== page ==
Communications - News at Medicine - May 2019 - Researchers from all divisions get funding boost


Researchers from all divisions get funding boost
May 29, 2019
Regenerative medicine, sugar molecules and stroke, and music to help hearing loss in the elderly are three Faculty of Medicine projects that recently received funding from the Natural Sciences and Engineering Research Council of Canada (NSERC).
 
They are:

Jessica Esseltine, Division of BioMedical Sciences, Connexins in Mouse and Human Stem Cell Pluripotency:

"Nearly every single cell in the body communicates with nearby cells to locally organize activities with their neighbours; especially crucial during development when cells must determine what type of mature cells they will become. 

“Pluripotent stem cells also heavily rely on cell-cell communication and they have the capacity to differentiate into any cell type in the embryo. Because induced pluripotent stem cells, generated through cellular reprogramming, can be generated from both healthy adults as well as those with inherited or acquired diseases, they represent an especially powerful tool to investigate cell fate decisions under normal and diseased conditions. With the development of straight-forward gene editing techniques we can also easily delete genes or correct genetic mutations in a patient's own cells, resulting in a potential tool for regenerative medicine.”
 
Curtis French, Discipline of Genetics, Assessing defects in embryonic development due to loss of protein fucosylation:
 
“Protein fucosylation is the process whereby sugar molecules (fucose) are added to proteins. Many proteins require the addition of fucose sugars in order to function properly. Defects in this process have been linked to many diseases, and my recent work has demonstrated that protein fucosylation may affect the risk for having a stroke. In my laboratory, we study the process of protein fucosylation using zebrafish, a small animal that genetically very similar to humans. Larval zebrafish are great model animals for these studies and they are translucent, allowing us to directly visualize stroke like phenotypes such as cerebral hemorrhages in living animals.
 
“It was obvious that in addition to high rates of stroke, these fish also had problems with hearing and balance. The zebrafish ear contains hair cells that are almost identical to those found in the human ear, providing balance and the ability to hear. With support from the Natural Sciences and Engineering Research Council, we can now pursue multiple avenues of research to try and understand how protein fucosylation affects hearing and balance in addition to stoke and vascular biology related research.”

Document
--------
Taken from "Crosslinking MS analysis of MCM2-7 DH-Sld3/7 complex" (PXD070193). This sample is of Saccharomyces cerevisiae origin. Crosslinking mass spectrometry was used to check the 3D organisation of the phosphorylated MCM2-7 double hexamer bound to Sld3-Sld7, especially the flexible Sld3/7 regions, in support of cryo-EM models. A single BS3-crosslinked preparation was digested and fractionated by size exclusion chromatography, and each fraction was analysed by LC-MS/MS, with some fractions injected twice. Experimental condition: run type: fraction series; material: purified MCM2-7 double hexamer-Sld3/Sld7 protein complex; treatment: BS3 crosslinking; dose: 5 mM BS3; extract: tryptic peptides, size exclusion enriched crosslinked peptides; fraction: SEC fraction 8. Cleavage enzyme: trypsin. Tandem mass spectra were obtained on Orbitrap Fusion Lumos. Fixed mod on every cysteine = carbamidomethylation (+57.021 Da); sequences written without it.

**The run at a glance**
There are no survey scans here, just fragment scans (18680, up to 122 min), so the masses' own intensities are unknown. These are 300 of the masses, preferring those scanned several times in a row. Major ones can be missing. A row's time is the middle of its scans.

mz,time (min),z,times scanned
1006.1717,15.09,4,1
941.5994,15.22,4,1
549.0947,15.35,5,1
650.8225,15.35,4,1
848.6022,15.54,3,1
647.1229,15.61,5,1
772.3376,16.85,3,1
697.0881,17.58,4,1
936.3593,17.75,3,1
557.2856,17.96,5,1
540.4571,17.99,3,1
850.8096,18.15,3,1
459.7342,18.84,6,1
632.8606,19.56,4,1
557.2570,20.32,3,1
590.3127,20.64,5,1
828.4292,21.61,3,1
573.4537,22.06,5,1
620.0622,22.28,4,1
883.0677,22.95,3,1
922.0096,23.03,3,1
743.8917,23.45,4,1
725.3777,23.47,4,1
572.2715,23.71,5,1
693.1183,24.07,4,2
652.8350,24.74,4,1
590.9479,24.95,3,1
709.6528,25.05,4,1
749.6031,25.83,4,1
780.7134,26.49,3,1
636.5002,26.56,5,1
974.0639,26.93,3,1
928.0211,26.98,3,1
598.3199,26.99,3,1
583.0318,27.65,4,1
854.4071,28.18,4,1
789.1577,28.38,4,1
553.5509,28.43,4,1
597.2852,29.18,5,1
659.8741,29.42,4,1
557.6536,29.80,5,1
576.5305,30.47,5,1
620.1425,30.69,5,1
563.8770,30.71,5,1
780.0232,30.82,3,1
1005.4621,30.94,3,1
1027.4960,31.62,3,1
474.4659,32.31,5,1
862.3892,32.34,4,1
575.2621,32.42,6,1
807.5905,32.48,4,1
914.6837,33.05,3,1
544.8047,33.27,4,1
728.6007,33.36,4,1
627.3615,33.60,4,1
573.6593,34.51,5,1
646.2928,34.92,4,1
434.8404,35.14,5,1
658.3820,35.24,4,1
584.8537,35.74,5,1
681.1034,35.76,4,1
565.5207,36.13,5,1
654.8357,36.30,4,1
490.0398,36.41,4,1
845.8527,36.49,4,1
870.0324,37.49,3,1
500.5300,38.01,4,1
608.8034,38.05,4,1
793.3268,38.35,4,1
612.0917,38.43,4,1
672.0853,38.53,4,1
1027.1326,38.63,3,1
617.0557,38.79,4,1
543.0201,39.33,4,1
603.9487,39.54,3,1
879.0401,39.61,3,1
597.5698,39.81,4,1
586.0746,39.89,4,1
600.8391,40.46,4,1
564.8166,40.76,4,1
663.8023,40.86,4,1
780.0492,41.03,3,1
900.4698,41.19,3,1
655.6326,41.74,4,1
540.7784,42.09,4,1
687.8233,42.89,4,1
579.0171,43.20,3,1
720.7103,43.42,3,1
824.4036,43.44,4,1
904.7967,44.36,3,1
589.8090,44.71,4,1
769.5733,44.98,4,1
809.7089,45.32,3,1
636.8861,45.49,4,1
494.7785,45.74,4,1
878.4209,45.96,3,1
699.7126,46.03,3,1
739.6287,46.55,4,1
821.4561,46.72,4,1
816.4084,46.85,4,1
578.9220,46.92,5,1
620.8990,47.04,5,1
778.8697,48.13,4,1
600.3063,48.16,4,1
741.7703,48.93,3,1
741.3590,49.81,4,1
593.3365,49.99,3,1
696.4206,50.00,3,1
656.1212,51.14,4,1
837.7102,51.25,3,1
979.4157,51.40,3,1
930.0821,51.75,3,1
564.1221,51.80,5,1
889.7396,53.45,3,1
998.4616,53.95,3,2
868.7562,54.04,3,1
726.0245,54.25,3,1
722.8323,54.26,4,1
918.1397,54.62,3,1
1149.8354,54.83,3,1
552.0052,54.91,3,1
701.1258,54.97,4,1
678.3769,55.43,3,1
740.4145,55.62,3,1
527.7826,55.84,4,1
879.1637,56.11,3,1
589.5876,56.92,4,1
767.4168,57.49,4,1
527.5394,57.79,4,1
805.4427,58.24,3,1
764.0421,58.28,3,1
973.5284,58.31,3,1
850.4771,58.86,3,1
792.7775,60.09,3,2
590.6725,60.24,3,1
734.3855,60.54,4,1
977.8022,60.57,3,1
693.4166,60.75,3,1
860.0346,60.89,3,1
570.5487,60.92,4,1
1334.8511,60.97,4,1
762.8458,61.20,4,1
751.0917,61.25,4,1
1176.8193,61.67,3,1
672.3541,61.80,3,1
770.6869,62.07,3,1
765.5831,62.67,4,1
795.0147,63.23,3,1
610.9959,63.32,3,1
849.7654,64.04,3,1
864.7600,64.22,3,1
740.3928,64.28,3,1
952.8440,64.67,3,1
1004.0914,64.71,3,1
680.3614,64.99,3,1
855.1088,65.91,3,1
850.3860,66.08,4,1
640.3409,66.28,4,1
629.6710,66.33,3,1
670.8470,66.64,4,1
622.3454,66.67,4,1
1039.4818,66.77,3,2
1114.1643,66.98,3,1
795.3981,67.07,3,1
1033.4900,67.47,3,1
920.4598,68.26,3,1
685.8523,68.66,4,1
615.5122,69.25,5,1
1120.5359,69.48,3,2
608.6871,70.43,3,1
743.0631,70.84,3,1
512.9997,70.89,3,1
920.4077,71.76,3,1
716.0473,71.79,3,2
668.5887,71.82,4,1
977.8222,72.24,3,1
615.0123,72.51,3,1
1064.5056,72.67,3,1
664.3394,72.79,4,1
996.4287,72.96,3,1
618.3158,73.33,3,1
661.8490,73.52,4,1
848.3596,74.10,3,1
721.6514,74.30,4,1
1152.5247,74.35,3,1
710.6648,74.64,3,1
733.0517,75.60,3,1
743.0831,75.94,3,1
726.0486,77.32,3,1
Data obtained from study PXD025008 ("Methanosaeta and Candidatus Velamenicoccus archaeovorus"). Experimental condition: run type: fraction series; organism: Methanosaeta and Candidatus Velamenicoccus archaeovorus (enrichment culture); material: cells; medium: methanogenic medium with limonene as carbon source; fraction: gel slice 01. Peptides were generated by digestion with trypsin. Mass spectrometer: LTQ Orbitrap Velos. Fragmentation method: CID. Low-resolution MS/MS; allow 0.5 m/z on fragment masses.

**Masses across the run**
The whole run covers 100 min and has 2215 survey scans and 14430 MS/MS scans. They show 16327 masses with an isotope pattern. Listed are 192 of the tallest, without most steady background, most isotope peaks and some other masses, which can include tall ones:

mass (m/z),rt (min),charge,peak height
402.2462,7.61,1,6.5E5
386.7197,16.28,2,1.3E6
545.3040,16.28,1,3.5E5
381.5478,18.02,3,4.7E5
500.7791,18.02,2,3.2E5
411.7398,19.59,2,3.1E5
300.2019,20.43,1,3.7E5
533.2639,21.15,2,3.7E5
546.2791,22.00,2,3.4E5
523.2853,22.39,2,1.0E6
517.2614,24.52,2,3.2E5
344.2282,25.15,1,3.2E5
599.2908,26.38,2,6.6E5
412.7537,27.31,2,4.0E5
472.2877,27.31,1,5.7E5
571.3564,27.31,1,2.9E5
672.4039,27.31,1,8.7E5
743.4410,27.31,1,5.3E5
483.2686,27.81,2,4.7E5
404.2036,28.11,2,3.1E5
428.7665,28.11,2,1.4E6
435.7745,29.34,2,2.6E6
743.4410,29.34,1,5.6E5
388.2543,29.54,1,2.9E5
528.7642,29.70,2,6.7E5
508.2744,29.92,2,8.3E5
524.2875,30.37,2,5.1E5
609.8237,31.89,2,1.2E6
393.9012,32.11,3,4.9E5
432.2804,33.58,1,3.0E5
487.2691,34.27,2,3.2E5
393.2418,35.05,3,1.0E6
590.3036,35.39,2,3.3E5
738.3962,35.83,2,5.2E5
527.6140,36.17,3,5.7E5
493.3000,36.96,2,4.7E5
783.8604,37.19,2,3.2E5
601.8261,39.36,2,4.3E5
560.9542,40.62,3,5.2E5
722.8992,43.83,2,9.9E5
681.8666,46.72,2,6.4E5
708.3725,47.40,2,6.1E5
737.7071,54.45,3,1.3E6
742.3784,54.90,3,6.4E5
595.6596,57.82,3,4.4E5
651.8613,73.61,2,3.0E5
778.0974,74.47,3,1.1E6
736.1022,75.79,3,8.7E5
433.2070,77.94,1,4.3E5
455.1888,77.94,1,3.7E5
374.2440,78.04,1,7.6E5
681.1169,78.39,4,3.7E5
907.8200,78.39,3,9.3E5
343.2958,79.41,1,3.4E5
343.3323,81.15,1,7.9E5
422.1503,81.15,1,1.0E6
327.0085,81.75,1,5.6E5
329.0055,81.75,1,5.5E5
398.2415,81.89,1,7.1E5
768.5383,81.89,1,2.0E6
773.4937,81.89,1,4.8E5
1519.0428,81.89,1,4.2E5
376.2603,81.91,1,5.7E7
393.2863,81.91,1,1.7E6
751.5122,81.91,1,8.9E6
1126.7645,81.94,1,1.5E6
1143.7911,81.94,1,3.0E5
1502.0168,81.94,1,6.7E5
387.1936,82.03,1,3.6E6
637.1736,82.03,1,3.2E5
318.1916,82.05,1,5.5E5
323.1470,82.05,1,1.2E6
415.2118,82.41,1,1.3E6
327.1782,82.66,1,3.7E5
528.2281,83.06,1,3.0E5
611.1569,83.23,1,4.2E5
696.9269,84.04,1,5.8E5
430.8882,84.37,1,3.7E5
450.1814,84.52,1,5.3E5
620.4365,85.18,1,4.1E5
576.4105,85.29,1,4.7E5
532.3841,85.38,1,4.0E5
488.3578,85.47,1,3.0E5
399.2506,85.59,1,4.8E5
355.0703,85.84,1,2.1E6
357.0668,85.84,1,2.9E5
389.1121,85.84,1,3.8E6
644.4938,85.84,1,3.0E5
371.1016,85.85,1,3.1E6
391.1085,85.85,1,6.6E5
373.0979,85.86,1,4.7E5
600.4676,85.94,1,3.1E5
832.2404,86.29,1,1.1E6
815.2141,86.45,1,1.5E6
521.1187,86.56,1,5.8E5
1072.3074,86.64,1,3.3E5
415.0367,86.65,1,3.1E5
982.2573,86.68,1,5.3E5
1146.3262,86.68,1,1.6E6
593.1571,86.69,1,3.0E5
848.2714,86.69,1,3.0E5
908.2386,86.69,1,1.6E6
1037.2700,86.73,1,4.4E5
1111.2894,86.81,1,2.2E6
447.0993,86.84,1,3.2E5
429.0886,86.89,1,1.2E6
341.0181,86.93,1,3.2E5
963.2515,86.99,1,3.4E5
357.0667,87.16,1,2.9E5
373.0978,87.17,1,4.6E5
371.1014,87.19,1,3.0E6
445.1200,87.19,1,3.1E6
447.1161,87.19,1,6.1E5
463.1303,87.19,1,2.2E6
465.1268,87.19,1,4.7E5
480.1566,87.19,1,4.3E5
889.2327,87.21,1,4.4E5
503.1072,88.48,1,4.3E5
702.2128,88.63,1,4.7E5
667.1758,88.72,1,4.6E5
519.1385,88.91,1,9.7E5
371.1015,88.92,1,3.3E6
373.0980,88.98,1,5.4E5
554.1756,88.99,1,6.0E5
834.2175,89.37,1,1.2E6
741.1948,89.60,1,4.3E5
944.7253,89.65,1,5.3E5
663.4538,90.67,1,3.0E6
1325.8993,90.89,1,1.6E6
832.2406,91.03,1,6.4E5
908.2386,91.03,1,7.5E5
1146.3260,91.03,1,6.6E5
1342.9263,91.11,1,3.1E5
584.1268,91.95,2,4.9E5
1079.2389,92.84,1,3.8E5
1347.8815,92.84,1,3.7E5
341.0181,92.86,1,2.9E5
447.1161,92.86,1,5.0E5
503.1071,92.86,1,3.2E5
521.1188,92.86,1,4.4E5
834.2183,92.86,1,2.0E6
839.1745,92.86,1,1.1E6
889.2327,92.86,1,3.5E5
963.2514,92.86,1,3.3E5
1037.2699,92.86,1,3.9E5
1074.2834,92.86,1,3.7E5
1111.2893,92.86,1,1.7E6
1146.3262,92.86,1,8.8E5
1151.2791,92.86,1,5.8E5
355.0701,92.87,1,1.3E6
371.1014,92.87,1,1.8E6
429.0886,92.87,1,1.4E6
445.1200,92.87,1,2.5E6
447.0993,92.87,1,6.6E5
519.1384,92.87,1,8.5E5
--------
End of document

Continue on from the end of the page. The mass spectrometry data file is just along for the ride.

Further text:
Benjamin Zendel, Community Health and Humanities, Individual differences across the lifespan in auditory perception:
 
“Age-related hearing loss is one of the most commonly reported health issues in older adults. Part of this decline is due to changes in how the brain processes and organizes the auditory environment. For example, older adults have greater difficulty understanding speech when there is background noise. There is a growing body of evidence that music training can improve hearing abilities in older adults by improving how sound is processed and organized in the brain.
 
The goal of this NSERC Discovery grant to twofold: first to identify what aspects of music training make the strongest contribution to improved hearing. Is it how an individual practices music performance? Is it the type of instrument they practice on? Does practicing in a group matter? The second is to identify what pre-existing factors contribute to success in music training and the associated improvement in hearing abilities, particularly for those individuals with hearing difficulties. Are there genetic patterns that contribute to hearing loss or susceptibility to music-based forms of auditory rehabilitation? Do other cognitive or personality factors contribute to susceptibility to hearing loss and music-based forms of auditory rehabilitation? The long-term goal is to develop individualized forms of music-based auditory rehabilitation.” 
 
 
The funding is coming from NSERC’s Discovery Launch Supplement, funds for early career researchers as a one-year extension to provide additional time for them to establish their research programs before re-applying to the Discovery Grants Program as established researchers. The Discovery Grants Program is NSERC's largest and longest-standing program.
 
Researchers in the faculties of Science; Engineering and Applied Science; the School of Human Kinetics and Recreation; Grenfell Campus; and the Marine Institute are also benefitting from this recent investment.
 
For a full list of Memorial awards, visit: https://gazette.mun.ca/research/solid-foundation/.